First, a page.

News / Asia

Chinese Artist’s Wife Sees Him for First Time Since His Detention

Artist Ai Weiwei arrives at the Wenyuhe court to support fellow artist Wu Yuren during his trial in Beijing, November 2010 (file photo)
Artist Ai Weiwei arrives at the Wenyuhe court to support fellow artist Wu Yuren during his trial in Beijing, November 2010 (file photo)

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Stephanie Ho

The family of well-known artist-activist Ai Weiwei says he appears to be in good shape, after they were allowed to see him for the first time since he disappeared into detention more than one month ago.

Wife's visit

Ai Weiwei’s wife Lu Qing saw her husband for only about 15 minutes Sunday.

Liu Xiaoyuan, a lawyer who is close to Ai’s family, says he was told this is the first time any family member has seen the artist-activist.

Liu says Ai's wife told him Ai appears to be physically fine, and that the food he is eating while in detention is also fine. Liu says Ai only talked about personal family matters, but did not discuss any legal matters.

Activist

Ai is one of China’s most internationally famous artists. He also became known for his outspoken activism following the 2008 Sichuan earthquake, when he conducted his own investigation into the deaths of thousands of school children. The artist was among critics who blamed official corruption and shoddily-constructed school buildings for exacerbating the threat.

Although Ai was detained more than one month ago, the Chinese government has not officially notified his family about his status or whereabouts. Chinese media say he is being charged with economic crimes, but there are few details.

Information

Chinese foreign ministry spokeswoman Jiang Yu responds to questions during a press briefing in Beijing (File Photo)
Chinese foreign ministry spokeswoman Jiang Yu responds to questions during a press briefing in Beijing (File Photo)

Foreign Ministry spokeswoman Jiang Yu has brushed aside foreign reporters’ repeated questions about Ai.

Jiang says she cannot comment on the case because it is still under investigation. In the past, she has urged critics to wait for the results.

In Beijing at the end of April, Assistant Secretary of State Michael Posner pointed to the latest crackdown on dissent in China as evidence of what he described as “serious backsliding” on human rights.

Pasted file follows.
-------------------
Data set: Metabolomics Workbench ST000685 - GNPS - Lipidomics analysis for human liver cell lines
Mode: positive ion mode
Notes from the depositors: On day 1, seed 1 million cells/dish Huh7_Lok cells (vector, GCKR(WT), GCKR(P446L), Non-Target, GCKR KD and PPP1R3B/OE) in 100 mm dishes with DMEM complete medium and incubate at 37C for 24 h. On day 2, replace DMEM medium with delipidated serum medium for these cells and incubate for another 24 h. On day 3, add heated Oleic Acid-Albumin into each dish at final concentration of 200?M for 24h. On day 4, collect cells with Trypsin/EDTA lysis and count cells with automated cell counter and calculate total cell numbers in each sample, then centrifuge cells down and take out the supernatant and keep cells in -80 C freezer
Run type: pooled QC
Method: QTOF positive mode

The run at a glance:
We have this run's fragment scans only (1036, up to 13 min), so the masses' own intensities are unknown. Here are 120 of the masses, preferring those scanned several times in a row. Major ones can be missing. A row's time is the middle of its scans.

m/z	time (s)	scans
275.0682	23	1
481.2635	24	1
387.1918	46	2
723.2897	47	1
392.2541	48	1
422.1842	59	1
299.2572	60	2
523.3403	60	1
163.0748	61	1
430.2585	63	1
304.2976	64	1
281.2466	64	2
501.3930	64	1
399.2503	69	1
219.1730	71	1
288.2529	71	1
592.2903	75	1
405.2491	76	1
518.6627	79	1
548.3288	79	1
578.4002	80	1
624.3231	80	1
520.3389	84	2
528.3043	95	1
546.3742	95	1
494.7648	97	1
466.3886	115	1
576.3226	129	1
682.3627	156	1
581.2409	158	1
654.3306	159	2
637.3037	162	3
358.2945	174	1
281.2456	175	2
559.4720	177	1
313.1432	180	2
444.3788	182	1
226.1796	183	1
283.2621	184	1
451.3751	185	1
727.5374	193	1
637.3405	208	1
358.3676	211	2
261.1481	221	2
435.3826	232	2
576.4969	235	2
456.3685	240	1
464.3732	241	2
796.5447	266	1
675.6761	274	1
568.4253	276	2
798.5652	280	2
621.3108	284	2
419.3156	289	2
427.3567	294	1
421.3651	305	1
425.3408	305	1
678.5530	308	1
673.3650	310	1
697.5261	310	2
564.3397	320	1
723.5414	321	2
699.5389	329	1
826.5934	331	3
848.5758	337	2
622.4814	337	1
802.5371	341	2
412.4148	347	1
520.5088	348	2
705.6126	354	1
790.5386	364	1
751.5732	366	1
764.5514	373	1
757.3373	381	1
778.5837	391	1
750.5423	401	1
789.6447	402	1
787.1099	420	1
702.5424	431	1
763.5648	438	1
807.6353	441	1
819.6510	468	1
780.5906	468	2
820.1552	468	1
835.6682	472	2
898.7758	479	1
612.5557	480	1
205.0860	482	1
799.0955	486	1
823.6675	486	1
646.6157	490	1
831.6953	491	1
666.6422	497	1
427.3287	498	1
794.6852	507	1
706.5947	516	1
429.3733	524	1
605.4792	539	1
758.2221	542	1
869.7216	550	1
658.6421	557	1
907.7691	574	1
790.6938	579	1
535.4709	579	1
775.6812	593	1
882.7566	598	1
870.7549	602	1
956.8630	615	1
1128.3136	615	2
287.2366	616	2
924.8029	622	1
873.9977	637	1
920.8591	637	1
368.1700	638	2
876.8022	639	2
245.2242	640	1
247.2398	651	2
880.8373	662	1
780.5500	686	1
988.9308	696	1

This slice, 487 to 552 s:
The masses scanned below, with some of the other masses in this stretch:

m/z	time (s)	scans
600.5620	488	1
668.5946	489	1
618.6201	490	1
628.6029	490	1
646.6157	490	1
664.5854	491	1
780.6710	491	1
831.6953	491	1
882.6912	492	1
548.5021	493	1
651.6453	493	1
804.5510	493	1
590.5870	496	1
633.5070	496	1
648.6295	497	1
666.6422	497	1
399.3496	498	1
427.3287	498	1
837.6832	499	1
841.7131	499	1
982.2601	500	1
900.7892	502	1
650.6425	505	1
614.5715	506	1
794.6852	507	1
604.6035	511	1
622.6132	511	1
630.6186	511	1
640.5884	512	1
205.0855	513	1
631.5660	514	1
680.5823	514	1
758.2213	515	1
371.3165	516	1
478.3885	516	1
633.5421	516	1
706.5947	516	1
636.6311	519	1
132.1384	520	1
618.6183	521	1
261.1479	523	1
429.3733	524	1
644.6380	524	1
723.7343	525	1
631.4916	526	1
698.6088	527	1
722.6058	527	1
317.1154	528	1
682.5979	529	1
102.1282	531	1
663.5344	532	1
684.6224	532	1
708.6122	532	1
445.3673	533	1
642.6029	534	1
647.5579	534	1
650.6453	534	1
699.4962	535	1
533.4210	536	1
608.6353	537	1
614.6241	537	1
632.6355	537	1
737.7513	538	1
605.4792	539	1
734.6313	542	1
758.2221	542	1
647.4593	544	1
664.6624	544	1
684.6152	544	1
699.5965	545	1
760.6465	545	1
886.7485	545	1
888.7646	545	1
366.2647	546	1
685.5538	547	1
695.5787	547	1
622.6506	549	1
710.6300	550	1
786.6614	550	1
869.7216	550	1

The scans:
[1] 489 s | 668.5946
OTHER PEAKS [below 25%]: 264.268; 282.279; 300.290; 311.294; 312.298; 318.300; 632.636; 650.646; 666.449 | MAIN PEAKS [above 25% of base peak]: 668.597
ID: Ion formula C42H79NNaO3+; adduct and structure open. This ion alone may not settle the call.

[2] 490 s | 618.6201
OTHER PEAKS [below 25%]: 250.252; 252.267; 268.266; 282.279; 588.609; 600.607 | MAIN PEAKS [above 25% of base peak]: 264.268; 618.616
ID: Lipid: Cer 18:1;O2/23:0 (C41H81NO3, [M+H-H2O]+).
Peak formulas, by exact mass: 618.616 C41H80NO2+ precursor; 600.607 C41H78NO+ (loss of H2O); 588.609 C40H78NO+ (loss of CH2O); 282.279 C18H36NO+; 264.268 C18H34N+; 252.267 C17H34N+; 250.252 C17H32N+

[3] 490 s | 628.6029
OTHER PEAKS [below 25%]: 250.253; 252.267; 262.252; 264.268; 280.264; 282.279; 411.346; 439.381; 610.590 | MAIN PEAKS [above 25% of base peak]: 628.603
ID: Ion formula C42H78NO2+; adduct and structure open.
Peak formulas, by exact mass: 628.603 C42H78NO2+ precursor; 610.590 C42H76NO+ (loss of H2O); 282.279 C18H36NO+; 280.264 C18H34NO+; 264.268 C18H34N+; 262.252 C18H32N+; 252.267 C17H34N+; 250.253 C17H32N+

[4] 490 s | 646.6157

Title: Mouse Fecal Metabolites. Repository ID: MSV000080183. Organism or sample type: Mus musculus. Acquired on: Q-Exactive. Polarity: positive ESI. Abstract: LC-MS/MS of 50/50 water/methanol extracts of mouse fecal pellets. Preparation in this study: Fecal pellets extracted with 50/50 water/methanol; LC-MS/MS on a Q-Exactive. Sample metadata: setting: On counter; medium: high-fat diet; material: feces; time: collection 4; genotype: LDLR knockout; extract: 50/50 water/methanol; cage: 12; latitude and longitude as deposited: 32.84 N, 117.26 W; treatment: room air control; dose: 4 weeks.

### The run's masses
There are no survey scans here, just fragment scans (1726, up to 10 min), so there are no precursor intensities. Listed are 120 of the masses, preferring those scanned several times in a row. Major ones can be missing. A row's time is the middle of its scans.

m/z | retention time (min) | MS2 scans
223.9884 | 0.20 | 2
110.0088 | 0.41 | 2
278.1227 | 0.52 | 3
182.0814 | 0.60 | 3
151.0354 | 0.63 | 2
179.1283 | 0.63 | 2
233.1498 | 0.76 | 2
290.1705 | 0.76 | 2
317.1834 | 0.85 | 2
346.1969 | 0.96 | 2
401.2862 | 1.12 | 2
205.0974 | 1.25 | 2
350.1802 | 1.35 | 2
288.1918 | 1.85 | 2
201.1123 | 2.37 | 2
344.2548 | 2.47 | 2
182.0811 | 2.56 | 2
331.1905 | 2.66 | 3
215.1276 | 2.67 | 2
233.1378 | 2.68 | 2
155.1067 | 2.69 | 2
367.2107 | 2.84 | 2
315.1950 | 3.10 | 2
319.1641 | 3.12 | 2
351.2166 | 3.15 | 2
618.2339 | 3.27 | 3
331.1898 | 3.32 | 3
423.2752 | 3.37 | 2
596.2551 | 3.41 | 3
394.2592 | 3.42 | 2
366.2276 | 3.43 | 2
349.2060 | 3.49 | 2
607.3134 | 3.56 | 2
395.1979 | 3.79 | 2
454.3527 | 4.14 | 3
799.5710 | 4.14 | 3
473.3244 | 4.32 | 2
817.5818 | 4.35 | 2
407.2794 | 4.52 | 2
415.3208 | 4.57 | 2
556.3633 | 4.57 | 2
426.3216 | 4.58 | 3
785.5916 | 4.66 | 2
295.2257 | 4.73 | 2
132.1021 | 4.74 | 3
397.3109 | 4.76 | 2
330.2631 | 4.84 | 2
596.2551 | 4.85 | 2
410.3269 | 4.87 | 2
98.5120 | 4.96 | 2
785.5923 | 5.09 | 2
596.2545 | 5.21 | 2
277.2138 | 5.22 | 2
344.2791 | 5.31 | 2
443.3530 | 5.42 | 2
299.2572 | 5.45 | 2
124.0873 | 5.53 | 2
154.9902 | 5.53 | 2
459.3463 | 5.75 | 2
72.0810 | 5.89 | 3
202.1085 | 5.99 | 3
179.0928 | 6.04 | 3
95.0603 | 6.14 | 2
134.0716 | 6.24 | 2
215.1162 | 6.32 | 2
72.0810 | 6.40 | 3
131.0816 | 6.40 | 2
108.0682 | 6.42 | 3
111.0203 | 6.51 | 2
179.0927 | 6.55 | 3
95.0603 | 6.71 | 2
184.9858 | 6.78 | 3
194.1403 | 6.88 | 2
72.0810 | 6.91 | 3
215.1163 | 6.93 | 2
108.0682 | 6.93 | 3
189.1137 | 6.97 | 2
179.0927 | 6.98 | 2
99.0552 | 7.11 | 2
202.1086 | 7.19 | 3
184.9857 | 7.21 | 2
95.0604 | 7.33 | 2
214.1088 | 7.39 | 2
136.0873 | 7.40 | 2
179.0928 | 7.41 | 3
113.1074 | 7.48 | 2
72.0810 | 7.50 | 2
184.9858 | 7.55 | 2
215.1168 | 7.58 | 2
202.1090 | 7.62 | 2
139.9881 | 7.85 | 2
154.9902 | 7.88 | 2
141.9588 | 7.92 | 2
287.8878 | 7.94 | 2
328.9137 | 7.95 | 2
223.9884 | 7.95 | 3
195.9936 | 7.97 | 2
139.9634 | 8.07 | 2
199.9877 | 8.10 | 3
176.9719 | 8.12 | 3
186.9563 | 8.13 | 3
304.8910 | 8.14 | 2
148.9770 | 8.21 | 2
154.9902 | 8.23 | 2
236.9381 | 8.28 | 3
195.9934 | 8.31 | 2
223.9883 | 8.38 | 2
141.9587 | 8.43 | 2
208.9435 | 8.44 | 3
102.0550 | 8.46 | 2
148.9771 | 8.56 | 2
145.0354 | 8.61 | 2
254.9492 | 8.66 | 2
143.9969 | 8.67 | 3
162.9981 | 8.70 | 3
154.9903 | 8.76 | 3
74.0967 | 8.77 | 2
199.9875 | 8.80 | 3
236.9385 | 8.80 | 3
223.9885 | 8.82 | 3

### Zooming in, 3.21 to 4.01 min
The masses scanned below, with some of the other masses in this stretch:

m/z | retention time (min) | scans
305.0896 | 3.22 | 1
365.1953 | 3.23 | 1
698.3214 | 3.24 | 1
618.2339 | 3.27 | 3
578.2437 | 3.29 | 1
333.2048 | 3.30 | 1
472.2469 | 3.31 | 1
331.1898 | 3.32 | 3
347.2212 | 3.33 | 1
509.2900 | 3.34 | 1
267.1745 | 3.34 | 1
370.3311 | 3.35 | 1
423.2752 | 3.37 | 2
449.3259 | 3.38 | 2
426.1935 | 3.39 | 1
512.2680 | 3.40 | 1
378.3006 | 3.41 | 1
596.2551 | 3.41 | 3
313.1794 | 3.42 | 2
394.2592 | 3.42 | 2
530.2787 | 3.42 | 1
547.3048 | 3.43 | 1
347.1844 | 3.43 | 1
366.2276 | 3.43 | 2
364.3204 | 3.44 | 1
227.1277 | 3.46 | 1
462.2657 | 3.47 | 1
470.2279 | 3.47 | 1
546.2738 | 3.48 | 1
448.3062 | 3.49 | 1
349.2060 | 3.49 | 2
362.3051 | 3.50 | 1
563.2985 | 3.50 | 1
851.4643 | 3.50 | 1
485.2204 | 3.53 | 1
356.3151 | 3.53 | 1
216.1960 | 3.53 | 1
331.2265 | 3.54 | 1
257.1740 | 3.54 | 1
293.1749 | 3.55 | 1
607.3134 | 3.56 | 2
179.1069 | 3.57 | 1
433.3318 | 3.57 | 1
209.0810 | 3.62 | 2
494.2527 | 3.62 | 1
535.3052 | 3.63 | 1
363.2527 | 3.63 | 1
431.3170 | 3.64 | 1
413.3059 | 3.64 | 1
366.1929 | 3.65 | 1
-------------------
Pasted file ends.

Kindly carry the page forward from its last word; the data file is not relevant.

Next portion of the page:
“We have been and are very concerned over recent months by reports that dozens of people, including public interest lawyers, writers, artists like Ai Weiwei, and others have been arrested, detained or in some cases disappeared, with no regard to legal measures.”

Human rights

Posner’s comments came at the end of two days of US-China human rights talks in Beijing.

From left, Chinese State Councilor Dai Bingguo, China's Vice Premier Wang Qishan, Secretary of State Hillary Rodham Clinton, and Treasury Secretary Timothy Geithner take part in a joint meeting of the US-China Strategic and Economic Dialogue (S&ED), Wash
From left, Chinese State Councilor Dai Bingguo, China's Vice Premier Wang Qishan, Secretary of State Hillary Rodham Clinton, and Treasury Secretary Timothy Geithner take part in a joint meeting of the US-China Strategic and Economic Dialogue (S&ED), Wash

Another human rights controversy surfaced last week, during high-level U.S.-China strategic and economic talks in Washington. In an interview with the Atlantic Magazine, about the turmoil in the Middle East, Secretary of State Hillary Clinton called China’s human rights record “deplorable,” and said history is not on the side of governments that resist democracy.

The Chinese spokeswoman initially said reporters only partially understood Secretary Clinton’s remarks. One day later, she more bluntly rejected the U.S. official’s comments, saying it is not appropriate to compare China to North African countries that are facing turmoil.

China’s latest crackdown on dissent sharply escalated earlier this year, following the Jasmine Revolution protests that led to leadership changes in the Middle East.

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